Prius Head Gasket Repair
     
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  7. ChapmanF

    ChapmanF Senior Member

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    Quantitatively, mine at 155k had a flow measurement reduced to around 10 or 11 kPa. Considerably down from the 21 or 22 seen with sparkly clean ones, but a far cry from completely clogged. And that reduction in my case wasn't purely cooler buildup; it was a combination of that and damage to the rotor stop in the EGR valve, which also reduces the flow measurement in an independent way.

    Could be my car was the only exception, and everyone else's is completely clogged around 150k. But Occam's razor doesn't allow me to assume that.
     
  8. Mendel Leisk

    Mendel Leisk Underfoot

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    Maybe carbon coating on the radiator fins within the cooler causes less efficient cooling of exhaust gasses, accelerates (or precipitated) the rotor stop damage? That's the plastic portion with ramp?
     
  9. ChapmanF

    ChapmanF Senior Member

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    I know I don't have to speculate on causation, because others will be quick to do that for me, especially if it appears to be weavable into a favored narrative.

    Clearly heat softening of the rotor is involved. We can see that Toyota added coolant nipples to the EGR valve itself in Gen 4 and in Prius c, and we could speculate about why they did that. Maybe there are conditions where the valve tended to overheat anyway, buildup or no buildup.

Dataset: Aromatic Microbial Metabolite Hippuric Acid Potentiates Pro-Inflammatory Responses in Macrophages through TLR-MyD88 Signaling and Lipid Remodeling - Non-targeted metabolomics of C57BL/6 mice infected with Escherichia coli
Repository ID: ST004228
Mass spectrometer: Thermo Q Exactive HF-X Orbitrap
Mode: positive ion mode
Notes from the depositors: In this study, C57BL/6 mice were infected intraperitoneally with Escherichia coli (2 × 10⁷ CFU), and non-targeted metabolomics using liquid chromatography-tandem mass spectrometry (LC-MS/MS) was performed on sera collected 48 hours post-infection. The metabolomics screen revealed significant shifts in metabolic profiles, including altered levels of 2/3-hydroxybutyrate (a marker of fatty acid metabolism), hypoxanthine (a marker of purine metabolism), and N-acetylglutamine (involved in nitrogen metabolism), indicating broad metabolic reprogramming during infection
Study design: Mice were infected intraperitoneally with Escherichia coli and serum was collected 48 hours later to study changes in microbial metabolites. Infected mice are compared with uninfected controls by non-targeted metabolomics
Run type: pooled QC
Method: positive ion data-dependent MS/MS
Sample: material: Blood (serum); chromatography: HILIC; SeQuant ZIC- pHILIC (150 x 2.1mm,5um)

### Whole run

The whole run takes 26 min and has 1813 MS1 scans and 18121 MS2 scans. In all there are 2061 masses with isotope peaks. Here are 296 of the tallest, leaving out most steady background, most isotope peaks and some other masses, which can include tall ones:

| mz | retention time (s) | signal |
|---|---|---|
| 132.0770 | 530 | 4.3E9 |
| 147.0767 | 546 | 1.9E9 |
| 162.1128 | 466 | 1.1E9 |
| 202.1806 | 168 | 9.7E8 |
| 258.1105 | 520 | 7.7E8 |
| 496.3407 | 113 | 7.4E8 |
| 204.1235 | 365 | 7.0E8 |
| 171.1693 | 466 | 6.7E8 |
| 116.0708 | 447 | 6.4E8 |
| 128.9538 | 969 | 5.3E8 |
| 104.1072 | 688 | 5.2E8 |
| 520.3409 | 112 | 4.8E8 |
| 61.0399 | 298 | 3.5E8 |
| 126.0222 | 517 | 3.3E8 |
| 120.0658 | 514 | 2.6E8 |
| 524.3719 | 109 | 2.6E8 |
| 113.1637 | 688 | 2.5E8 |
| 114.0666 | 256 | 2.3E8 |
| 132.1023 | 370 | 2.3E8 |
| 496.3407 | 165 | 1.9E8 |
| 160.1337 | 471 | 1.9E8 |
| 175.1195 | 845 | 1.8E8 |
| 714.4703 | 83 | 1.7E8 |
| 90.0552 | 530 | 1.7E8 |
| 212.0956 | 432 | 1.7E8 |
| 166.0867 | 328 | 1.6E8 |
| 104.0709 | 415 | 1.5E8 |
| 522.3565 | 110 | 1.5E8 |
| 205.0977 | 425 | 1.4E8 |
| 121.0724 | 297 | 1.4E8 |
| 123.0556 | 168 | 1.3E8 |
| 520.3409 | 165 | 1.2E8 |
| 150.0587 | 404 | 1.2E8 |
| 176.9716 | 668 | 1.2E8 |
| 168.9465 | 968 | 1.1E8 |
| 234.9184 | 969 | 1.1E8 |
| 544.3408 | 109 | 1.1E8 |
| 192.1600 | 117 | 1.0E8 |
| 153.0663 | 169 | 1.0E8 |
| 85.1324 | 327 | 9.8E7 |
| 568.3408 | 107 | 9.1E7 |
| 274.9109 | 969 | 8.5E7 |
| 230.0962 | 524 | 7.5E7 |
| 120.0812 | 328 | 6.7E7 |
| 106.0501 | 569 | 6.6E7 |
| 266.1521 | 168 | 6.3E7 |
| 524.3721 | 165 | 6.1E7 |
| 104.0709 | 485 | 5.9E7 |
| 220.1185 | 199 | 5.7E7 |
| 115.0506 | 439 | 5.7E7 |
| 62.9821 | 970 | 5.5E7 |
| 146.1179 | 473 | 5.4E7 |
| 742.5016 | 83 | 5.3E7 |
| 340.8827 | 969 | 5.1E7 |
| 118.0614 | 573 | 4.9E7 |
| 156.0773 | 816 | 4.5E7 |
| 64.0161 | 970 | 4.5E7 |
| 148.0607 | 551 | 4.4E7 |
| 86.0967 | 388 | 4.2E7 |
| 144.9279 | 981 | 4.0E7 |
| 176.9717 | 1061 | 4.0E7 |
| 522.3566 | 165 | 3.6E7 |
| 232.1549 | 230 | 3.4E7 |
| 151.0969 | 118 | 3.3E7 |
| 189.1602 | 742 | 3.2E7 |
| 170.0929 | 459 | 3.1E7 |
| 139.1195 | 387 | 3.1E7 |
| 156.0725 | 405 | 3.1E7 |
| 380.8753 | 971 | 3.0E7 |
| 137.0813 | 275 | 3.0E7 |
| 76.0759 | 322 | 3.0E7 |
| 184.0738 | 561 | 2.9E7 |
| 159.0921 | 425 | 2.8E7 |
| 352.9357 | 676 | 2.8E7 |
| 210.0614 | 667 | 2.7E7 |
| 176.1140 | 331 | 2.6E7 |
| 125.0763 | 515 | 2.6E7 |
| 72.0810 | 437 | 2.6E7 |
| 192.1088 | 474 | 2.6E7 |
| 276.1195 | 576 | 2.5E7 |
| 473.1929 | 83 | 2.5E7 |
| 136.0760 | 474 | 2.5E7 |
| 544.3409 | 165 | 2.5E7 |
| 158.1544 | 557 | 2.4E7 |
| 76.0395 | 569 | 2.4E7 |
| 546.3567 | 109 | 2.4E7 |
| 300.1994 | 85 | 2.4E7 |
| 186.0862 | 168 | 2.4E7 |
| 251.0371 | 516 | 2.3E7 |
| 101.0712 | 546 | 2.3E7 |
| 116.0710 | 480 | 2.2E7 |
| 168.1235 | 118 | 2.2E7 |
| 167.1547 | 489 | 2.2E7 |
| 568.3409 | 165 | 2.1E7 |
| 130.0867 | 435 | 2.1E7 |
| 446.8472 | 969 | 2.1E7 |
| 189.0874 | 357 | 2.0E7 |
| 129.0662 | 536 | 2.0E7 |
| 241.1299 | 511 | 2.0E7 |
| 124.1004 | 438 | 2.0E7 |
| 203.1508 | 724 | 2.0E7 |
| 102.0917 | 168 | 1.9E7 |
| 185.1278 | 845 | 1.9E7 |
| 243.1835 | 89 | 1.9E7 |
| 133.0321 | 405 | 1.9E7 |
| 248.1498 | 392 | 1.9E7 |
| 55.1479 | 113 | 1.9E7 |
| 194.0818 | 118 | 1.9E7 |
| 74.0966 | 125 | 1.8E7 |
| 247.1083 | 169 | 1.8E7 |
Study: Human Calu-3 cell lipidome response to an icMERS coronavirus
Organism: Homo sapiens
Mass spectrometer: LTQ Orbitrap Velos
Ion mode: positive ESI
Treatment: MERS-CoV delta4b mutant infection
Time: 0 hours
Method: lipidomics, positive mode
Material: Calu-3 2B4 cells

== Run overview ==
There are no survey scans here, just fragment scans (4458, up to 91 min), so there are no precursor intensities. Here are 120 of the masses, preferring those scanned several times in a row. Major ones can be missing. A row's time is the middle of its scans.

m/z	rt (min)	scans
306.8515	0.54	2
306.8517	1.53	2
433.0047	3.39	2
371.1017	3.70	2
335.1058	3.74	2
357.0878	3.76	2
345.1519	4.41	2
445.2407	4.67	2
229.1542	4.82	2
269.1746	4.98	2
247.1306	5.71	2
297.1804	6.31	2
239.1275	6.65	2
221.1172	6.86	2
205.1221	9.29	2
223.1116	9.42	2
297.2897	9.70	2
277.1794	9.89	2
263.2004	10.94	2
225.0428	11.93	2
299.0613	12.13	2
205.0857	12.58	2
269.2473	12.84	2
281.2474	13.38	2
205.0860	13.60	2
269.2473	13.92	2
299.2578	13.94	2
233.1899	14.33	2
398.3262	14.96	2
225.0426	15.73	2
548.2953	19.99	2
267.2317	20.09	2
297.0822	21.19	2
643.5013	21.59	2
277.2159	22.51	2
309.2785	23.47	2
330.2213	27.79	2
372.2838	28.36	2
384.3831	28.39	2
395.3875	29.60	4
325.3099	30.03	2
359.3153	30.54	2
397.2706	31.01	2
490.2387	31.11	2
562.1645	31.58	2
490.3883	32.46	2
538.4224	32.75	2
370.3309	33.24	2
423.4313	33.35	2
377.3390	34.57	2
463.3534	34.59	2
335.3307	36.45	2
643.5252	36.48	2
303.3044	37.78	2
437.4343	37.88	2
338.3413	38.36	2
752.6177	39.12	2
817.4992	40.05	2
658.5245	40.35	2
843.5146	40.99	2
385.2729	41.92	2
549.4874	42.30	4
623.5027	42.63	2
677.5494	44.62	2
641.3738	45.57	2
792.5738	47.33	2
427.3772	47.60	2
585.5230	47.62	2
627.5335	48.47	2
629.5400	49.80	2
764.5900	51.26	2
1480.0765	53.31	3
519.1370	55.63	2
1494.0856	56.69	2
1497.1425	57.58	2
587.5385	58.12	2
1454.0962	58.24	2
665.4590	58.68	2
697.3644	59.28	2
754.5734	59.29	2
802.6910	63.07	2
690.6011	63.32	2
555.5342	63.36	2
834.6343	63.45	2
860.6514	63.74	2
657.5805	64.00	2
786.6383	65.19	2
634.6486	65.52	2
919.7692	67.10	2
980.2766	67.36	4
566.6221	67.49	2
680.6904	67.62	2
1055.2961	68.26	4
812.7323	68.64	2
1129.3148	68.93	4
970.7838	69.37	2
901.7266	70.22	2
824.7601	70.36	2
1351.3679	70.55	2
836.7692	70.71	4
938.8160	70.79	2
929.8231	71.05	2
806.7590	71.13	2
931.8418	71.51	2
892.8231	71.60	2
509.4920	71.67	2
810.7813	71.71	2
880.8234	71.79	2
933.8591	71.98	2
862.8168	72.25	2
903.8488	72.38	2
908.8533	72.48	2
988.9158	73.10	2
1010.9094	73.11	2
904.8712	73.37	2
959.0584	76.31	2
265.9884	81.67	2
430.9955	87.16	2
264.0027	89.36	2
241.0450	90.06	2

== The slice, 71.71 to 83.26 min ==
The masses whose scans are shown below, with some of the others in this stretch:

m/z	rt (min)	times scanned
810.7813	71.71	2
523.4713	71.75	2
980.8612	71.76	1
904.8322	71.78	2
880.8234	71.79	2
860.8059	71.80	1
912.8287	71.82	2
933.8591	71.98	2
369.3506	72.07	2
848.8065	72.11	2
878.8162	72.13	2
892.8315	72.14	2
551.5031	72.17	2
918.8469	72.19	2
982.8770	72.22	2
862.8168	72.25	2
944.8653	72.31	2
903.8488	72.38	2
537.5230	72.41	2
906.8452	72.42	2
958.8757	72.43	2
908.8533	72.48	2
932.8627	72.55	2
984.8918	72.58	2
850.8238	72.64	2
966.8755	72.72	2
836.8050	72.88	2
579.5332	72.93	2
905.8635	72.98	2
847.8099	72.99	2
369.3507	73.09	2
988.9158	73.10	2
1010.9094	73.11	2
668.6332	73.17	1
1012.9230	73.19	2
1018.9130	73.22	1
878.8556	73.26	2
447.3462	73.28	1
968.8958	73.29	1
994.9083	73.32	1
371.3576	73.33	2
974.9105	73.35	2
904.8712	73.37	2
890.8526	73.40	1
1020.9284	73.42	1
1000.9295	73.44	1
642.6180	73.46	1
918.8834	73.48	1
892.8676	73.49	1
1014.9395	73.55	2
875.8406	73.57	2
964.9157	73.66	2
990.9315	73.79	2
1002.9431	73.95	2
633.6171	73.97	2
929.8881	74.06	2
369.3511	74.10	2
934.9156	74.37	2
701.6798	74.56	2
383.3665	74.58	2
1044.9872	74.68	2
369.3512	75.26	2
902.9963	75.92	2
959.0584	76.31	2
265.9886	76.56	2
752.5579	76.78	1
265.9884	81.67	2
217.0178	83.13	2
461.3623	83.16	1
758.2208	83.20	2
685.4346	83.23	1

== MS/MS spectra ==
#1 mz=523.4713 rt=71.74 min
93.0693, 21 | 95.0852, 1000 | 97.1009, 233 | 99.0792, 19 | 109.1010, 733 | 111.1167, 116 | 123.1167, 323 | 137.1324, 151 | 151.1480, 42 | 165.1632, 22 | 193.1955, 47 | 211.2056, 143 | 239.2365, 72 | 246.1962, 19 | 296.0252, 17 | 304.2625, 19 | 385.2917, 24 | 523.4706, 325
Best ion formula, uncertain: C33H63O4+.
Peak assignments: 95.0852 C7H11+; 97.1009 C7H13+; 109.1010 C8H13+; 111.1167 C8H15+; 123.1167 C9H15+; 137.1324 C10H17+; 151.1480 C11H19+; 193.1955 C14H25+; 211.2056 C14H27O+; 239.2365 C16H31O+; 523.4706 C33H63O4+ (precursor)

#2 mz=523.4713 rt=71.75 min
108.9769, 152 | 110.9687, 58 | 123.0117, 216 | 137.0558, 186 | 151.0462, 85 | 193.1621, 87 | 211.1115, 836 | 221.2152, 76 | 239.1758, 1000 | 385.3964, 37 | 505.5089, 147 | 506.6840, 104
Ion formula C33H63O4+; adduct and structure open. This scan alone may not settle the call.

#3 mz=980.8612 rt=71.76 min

The simple things that can be said without speculation: the rotor stop damage has been observed in multiple valves, it is easy to check for, and it should be checked for, so that the valve can be replaced if the damage is there.
     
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  10. CR94

    CR94 Senior Member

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    If that's so, how is it possible that I'm getting a flow test result of 19kPa at 90% of that mileage? Some of them clog at 150K, some earlier, and some later, depending on circumstances, driving habits, etc.

    ??? Brief? Not everyone lives in Florida. My engine stops burning fuel (although still rotating slowly) several minutes every time I coast down a longish hill on I-40 in N.C. (just for example; there are plenty of longer and steeper downgrades in the USA), resulting in the coolant temperature dropping tens of degrees---to be immediately followed by working hard to climb the next hill.
     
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  11. psi

    psi Junior Member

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    A lot of the miles on mine were done on I-70 in the winter. Basically like 10-20 minutes of WOT up over a pass and then coasting down the other side, maybe some B mode, over and over. Have to imagine that was a lot of thermal cycling

    Here's a page where MG and Lotus owners speculate about the causes of their head gasket failures. One of the explanations is the 'Thermal Shock theory":

    "What is the cause of "so called HGF" in the K series? Well it is a complicated issue, there are many contributing factors, but the main cause is the distortion the aluminium engine suffers under the thermal gradients that occur particularly during warm up and warm down cycles."

    Why do head gasket failures occur?
     
  12. CR94

    CR94 Senior Member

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    Yes. That's a good example of the same thermal cycling I mentioned. I-68 in western Maryland has tougher hills than I-40 does in the Tennessee and North Carolina mountains that I more often traverse, I think.